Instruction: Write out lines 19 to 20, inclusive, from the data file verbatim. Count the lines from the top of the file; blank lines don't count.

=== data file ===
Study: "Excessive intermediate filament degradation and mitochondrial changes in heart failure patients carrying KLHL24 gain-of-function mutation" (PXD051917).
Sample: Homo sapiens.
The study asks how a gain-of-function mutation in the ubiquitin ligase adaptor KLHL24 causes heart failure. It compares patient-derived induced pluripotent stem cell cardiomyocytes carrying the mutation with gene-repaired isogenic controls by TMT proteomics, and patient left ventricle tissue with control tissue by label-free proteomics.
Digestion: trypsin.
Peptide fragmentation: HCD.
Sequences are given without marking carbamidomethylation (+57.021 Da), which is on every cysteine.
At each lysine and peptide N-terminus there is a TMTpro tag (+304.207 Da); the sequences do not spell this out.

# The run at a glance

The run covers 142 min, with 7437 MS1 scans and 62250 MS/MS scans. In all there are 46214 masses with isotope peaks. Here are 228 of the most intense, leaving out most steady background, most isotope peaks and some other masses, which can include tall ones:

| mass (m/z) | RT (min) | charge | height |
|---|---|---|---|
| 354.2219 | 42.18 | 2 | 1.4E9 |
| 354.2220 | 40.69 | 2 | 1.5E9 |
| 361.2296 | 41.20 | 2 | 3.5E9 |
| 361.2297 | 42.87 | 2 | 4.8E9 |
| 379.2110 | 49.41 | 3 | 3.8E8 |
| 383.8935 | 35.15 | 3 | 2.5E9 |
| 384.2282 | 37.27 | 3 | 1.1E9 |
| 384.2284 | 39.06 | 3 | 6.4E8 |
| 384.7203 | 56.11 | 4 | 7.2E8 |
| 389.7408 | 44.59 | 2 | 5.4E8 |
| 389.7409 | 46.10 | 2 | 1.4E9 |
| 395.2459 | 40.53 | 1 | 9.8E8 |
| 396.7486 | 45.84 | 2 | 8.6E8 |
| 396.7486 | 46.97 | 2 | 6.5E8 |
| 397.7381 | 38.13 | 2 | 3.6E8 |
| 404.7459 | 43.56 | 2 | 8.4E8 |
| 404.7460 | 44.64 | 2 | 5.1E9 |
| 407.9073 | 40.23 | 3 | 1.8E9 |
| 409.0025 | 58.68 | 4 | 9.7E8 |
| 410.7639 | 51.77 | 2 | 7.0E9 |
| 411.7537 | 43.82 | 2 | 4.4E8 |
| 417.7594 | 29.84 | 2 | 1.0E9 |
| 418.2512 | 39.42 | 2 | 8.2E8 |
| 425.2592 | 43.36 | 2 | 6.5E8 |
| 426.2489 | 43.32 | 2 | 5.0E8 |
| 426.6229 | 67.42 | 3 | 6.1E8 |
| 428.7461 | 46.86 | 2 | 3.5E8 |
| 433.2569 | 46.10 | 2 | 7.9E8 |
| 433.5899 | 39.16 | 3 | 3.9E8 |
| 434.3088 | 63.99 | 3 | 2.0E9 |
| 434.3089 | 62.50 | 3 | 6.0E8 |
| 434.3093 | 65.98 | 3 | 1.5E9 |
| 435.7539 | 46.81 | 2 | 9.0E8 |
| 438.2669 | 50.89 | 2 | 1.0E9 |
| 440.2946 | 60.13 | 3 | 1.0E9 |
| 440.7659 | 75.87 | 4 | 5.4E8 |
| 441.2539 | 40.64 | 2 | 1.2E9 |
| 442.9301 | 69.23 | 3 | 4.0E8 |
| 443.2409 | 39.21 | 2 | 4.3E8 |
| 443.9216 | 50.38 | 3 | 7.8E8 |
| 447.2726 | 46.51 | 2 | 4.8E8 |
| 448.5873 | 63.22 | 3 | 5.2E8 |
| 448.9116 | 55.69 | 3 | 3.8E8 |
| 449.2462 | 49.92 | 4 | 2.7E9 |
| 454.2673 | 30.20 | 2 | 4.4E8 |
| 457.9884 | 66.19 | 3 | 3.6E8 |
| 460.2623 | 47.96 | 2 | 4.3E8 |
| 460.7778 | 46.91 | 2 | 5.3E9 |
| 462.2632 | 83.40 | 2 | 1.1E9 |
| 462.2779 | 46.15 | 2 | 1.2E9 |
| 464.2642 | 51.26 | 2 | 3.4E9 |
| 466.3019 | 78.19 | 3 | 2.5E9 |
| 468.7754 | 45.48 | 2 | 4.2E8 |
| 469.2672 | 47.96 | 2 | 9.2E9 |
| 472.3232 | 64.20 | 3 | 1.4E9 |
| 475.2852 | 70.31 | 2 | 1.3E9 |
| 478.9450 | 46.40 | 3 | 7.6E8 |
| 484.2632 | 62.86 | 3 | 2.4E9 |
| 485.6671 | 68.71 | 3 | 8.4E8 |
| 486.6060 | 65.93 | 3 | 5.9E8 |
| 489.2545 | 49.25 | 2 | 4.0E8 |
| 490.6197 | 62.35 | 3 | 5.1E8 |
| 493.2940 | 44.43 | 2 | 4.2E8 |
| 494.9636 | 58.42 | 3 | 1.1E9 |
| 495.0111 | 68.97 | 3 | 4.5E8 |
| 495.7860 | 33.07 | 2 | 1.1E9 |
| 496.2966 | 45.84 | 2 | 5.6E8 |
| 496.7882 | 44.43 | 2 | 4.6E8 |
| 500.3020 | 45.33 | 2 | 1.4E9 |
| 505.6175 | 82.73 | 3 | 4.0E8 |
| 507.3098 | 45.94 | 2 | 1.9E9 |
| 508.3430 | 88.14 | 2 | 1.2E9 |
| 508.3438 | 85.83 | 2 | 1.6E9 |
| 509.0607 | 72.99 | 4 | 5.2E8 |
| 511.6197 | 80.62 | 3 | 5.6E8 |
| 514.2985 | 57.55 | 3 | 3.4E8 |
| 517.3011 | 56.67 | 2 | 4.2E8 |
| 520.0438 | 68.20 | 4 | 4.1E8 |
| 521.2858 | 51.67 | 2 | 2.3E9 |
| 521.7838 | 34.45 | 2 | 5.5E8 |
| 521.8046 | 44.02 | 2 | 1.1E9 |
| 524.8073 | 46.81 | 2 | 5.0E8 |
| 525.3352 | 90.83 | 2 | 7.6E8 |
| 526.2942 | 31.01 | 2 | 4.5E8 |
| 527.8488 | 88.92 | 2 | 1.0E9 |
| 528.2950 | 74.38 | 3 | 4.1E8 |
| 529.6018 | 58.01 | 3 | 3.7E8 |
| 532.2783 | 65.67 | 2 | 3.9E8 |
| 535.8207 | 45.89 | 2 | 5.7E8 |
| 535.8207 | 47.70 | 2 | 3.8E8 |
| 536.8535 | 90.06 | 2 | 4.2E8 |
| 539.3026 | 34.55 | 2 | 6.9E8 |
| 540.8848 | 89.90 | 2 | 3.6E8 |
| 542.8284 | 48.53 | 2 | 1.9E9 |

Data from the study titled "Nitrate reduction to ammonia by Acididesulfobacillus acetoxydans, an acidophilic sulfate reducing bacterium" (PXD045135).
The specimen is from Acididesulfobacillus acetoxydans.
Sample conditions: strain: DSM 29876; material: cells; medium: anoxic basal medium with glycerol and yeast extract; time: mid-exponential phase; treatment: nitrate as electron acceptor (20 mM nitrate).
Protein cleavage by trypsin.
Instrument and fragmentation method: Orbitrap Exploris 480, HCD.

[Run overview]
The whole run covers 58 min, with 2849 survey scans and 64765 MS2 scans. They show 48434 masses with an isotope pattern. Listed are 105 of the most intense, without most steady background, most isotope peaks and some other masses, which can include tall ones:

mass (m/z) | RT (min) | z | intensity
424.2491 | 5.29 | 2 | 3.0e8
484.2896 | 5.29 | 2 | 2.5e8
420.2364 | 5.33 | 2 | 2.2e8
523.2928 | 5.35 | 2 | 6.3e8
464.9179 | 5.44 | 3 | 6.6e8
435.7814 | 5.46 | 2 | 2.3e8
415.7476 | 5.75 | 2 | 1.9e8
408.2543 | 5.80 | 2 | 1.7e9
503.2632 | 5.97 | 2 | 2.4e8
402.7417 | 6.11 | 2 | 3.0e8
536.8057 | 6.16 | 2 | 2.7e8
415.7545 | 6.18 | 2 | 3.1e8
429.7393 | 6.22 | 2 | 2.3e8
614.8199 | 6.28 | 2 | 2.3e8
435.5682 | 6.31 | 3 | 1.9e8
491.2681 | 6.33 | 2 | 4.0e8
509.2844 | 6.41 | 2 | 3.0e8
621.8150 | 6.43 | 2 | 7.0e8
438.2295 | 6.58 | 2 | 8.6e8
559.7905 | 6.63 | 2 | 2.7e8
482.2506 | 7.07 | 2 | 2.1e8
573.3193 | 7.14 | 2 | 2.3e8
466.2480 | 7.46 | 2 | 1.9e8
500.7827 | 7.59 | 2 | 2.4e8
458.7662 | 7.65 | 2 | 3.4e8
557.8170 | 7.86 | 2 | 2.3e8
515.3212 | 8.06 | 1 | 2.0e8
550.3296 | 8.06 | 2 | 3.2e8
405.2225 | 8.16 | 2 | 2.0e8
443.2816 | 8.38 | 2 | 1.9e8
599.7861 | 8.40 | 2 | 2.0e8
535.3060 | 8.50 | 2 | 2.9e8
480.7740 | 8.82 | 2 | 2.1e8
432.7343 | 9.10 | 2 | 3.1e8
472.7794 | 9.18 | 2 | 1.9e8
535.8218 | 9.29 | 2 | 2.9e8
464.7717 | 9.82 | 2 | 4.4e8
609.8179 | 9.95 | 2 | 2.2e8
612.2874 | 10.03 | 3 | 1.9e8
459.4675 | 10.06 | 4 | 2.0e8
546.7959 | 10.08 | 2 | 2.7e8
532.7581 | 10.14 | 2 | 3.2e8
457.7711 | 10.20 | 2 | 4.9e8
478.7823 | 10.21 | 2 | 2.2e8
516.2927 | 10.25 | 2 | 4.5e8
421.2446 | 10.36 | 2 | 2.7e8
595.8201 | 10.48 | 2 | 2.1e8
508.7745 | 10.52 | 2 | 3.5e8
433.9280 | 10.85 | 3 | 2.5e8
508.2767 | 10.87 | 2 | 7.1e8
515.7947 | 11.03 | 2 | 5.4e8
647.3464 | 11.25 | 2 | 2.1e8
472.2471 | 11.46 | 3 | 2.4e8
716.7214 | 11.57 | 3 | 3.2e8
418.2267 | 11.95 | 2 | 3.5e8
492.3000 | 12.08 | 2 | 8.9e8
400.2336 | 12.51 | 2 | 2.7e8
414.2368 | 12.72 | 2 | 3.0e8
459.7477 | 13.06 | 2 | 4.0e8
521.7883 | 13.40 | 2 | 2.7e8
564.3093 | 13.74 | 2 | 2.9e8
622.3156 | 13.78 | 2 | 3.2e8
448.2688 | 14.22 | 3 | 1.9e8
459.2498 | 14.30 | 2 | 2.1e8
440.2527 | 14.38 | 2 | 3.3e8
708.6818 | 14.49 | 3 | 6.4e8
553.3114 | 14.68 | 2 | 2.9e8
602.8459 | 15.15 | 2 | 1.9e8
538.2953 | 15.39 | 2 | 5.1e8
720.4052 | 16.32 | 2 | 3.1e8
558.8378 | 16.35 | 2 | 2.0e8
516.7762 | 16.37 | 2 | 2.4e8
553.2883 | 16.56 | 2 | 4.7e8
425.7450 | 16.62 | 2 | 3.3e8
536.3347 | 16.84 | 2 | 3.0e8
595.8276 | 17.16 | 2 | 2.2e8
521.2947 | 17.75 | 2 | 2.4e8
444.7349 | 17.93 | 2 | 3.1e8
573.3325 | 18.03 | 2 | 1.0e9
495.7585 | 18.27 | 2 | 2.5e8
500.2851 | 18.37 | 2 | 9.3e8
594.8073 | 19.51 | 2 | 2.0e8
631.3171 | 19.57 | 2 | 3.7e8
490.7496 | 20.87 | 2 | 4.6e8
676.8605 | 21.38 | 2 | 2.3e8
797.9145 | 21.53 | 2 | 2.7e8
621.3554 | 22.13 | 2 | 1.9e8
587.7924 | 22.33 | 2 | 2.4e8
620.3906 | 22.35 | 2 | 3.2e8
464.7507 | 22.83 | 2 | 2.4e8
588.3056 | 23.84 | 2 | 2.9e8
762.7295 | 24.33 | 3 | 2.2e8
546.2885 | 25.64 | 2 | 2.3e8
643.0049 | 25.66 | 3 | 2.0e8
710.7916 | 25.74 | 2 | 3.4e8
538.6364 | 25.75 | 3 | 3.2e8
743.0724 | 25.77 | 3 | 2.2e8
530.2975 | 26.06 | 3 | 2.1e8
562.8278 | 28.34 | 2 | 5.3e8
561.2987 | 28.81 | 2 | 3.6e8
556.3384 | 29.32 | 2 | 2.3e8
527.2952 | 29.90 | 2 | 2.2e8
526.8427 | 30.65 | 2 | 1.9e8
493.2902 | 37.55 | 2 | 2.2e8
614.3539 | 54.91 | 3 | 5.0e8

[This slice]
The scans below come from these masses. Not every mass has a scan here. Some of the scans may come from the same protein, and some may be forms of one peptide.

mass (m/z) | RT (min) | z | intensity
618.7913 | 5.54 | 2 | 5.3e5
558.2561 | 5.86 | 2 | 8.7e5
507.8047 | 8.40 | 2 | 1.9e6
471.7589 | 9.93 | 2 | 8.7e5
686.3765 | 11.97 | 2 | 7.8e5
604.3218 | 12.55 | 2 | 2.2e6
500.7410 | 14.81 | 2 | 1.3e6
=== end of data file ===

| 384.2284 | 39.06 | 3 | 6.4E8 |
| 384.7203 | 56.11 | 4 | 7.2E8 |